My brethren and sisters, shall we not deny ourselves, in order that we may help to send the present truth to needy fields? We have very little time now in which to work. Let us deny ourselves for the building up of the cause of God. The money we invest in this work will be returned to us with large interest. Let us take hold in faith. Let us pray and believe. Let us act, and the Lord will encourage and strengthen us in the way. The Lord expects His human agencies to do their best. The fragments are to be gathered up. All needless expenditures for selfish gratification are to be cut off. Let self-denial and the cross become a part of our individual experience. ST December 15, 1909, par. 9

Many despise economy, confounding it with stinginess and narrowness. But economy is consistent with the broadest liberality. Indeed, without economy there can be no true liberality. We are to save that we may give. ST December 15, 1909, par. 10

None can practise real benevolence without self-denial. Only by a life of simplicity, self-denial, and close economy, is it possible for us to accomplish the work appointed us as Christ's representatives. Pride and worldly ambition must be put out of our hearts. In all our work the principle of unselfishness revealed in Christ's life is to be carried out. Upon the walls of our homes, upon the furnishings, we are to read the command, “Bring the poor that are cast out to thy house.” On our wardrobes we are to see written, as with the finger of God, “Clothe the naked.” In the dining-room, on the table laden with food, we are to see traced, “Is it not to deal thy bread to the hungry?” ST December 15, 1909, par. 11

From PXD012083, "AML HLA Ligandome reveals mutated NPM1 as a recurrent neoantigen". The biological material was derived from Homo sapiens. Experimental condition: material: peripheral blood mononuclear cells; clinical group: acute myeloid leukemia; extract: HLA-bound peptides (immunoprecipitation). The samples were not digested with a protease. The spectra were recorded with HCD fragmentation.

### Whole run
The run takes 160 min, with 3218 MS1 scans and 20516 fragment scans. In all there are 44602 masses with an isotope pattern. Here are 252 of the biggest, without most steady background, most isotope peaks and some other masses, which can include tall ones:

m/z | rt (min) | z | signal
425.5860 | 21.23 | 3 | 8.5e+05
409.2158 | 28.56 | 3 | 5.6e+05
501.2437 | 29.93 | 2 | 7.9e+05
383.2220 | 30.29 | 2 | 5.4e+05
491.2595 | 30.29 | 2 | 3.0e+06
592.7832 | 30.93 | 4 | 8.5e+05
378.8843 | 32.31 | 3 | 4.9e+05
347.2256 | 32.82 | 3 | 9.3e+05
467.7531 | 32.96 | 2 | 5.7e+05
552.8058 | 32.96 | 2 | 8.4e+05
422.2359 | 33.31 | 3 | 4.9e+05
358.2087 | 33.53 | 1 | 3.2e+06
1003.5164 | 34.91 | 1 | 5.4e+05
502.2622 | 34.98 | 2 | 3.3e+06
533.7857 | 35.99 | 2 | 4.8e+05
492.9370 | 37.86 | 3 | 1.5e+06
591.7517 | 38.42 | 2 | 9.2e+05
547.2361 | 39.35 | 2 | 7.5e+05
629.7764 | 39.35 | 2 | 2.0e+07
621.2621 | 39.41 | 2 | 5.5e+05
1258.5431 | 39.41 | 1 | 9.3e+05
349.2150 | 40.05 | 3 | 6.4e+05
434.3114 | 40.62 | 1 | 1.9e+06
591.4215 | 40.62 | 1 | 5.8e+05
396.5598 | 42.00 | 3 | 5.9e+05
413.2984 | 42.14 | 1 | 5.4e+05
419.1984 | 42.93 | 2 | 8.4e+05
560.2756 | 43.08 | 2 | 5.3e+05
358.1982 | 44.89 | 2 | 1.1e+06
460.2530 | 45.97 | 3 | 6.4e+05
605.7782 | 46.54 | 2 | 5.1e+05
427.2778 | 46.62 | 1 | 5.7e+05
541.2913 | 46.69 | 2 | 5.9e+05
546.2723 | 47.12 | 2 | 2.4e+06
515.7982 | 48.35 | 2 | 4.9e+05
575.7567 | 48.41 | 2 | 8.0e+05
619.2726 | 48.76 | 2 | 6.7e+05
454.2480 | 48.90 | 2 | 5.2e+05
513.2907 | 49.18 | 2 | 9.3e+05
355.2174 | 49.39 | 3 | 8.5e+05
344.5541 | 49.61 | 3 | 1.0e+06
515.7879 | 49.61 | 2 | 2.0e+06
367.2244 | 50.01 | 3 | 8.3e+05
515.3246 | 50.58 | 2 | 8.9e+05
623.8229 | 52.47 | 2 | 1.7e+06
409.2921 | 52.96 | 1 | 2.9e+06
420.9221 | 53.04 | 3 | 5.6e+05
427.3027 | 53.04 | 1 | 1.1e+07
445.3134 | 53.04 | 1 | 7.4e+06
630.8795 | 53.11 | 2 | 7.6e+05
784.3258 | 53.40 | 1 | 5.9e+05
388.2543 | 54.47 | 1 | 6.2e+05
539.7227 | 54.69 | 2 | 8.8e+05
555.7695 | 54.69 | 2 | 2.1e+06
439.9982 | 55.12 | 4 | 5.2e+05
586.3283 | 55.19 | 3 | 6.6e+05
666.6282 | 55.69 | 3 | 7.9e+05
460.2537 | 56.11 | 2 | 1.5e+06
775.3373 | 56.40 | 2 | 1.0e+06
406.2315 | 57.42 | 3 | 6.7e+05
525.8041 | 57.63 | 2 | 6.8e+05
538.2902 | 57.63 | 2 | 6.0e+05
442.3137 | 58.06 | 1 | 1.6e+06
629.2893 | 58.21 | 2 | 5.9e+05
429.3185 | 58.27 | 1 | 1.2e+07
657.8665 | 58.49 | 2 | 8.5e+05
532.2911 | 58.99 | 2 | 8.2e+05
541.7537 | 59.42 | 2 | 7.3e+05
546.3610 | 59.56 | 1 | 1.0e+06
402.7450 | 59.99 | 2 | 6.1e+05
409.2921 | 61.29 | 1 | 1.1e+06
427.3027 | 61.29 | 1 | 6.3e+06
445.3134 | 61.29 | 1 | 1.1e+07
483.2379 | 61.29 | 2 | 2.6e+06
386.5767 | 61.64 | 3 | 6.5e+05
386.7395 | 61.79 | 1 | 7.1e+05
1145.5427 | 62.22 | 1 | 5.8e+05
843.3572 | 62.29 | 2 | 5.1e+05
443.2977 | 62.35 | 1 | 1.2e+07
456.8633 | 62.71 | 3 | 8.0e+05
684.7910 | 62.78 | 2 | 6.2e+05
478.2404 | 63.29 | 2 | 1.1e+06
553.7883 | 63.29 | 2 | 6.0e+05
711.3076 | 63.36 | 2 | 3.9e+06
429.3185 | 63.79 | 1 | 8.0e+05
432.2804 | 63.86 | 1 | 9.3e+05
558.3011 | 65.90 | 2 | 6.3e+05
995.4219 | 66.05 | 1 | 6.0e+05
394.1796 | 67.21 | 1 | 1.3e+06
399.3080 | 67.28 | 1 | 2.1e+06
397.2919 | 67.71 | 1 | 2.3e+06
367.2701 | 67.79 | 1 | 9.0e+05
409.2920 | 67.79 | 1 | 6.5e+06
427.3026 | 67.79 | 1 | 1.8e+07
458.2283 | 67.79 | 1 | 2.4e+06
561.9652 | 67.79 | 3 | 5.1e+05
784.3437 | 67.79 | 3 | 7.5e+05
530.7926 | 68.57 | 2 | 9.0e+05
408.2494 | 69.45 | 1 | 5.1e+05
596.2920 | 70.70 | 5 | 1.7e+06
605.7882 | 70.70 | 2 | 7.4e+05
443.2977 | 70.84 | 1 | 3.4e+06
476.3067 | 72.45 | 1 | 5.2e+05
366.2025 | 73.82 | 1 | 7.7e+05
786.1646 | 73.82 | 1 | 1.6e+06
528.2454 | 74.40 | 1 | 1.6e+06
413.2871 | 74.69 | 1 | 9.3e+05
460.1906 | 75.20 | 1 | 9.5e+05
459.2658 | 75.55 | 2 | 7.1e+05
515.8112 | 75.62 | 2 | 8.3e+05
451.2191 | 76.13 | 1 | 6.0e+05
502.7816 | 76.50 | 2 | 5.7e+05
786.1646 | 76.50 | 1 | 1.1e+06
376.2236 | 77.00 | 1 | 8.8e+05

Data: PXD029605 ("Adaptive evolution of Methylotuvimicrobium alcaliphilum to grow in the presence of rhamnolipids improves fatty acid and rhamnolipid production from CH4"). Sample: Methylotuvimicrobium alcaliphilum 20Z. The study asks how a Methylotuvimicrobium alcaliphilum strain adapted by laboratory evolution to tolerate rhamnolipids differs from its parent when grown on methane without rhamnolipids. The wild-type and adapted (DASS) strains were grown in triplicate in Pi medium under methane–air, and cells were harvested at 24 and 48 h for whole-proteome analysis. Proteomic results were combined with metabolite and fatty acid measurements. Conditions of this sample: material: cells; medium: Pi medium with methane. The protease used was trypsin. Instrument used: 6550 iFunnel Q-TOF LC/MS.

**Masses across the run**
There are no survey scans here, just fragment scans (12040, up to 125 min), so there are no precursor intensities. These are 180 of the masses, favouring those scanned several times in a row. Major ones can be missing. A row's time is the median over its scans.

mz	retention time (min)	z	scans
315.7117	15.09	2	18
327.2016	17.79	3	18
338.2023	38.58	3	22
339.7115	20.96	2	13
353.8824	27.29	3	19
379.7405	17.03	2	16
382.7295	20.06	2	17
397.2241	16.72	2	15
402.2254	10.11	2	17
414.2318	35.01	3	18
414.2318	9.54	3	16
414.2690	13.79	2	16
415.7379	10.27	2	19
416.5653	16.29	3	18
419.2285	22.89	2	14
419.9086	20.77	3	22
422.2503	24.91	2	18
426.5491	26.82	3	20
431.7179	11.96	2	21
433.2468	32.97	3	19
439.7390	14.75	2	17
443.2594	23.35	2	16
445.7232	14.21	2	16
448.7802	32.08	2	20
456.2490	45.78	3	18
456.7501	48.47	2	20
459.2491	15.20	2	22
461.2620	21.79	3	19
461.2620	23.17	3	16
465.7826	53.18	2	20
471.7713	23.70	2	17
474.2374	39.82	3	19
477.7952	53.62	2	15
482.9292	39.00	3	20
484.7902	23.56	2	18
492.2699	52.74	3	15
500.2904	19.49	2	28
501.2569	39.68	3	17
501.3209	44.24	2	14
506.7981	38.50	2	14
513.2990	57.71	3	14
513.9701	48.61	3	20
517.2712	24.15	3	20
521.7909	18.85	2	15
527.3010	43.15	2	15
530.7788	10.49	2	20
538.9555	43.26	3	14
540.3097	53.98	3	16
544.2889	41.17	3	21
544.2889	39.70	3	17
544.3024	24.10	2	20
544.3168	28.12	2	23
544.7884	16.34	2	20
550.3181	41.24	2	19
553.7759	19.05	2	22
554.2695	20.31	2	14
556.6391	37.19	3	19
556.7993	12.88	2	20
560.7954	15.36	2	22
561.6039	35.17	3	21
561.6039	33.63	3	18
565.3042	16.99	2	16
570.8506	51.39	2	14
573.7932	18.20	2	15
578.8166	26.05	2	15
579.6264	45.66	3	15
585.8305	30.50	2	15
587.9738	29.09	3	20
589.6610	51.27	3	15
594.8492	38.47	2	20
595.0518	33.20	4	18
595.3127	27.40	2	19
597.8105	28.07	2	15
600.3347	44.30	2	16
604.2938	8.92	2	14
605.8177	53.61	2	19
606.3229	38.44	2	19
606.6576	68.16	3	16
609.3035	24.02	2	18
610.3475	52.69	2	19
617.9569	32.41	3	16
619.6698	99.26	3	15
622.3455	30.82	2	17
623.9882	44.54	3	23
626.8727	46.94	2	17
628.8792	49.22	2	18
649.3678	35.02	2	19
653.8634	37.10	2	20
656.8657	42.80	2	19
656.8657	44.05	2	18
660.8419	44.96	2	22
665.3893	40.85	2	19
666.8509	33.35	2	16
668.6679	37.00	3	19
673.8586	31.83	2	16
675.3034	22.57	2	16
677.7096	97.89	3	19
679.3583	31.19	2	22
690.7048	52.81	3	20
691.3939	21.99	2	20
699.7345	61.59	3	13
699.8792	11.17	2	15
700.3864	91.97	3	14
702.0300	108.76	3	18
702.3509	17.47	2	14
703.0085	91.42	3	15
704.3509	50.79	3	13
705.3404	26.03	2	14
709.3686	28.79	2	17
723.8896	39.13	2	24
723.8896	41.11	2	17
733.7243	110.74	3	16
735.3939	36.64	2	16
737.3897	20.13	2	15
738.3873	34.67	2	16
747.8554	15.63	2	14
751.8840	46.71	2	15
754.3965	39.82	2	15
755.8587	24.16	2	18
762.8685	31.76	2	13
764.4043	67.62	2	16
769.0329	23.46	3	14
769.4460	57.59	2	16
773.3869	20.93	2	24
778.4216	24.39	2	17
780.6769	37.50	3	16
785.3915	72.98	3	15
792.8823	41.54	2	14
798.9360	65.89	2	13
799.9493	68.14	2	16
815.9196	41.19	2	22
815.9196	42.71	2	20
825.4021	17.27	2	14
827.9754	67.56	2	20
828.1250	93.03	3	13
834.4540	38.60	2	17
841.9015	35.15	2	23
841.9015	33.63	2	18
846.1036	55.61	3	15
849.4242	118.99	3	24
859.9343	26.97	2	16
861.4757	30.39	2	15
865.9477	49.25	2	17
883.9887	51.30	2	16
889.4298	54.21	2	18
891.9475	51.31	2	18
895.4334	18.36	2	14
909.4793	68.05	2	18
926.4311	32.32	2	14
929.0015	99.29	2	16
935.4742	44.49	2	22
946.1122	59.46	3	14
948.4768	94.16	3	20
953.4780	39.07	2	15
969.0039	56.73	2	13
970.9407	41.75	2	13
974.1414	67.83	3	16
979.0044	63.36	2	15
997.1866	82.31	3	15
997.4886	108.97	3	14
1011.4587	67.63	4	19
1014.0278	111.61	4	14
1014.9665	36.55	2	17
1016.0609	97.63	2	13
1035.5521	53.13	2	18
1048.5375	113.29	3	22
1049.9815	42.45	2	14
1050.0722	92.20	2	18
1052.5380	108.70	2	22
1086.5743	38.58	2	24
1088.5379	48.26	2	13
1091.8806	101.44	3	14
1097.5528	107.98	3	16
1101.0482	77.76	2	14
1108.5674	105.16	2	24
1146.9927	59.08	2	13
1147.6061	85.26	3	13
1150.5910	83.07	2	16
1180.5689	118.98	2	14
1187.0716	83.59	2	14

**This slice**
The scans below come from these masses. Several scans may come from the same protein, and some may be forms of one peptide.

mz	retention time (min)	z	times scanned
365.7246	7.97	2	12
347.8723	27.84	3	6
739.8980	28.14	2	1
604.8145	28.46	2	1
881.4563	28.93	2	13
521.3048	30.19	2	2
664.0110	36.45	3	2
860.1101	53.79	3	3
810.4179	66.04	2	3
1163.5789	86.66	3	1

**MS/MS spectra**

A thousand doors of usefulness are open before us. Often we lament the scanty resources available; but were Christians thoroughly in earnest, they could multiply the resources a thousandfold. It is selfishness, self-indulgence, that bars the way to our usefulness. ST December 15, 1909, par. 12

How much means is expended for things that are mere idols, things that engross time and thought and strength, that should be put to a higher use. How much money is wasted on expensive houses and furniture, on selfish pleasures, luxuries, and unwholesome food. How much is squandered on gifts that benefit no one. For things that are needless, often harmful, professed Christians today are spending more, many times more, than they spend in seeking to rescue souls from the tempter. ST December 15, 1909, par. 13

Christ bids us, “Gather up the fragments that remain, that nothing be lost.” While thousands are every day perishing from famine, bloodshed, fire, and plague, it becomes every lover of his kind to see that nothing is wasted, that nothing is needlessly expended, whereby he might benefit a human being. ST December 15, 1909, par. 14

It is wrong to waste our time, wrong to waste our thoughts. We lose every moment that we devote to self-seeking. If every moment were valued and rightly employed, we should have time for everything that we need to do for ourselves and for the world. In the expenditure of money, in the use of time, strength, opportunities, let every Christian look to God for guidance. And “if any of you lack wisdom, let him ask of God, that giveth to all men liberally, and upbraideth not; and it shall be given him.” ST December 15, 1909, par. 15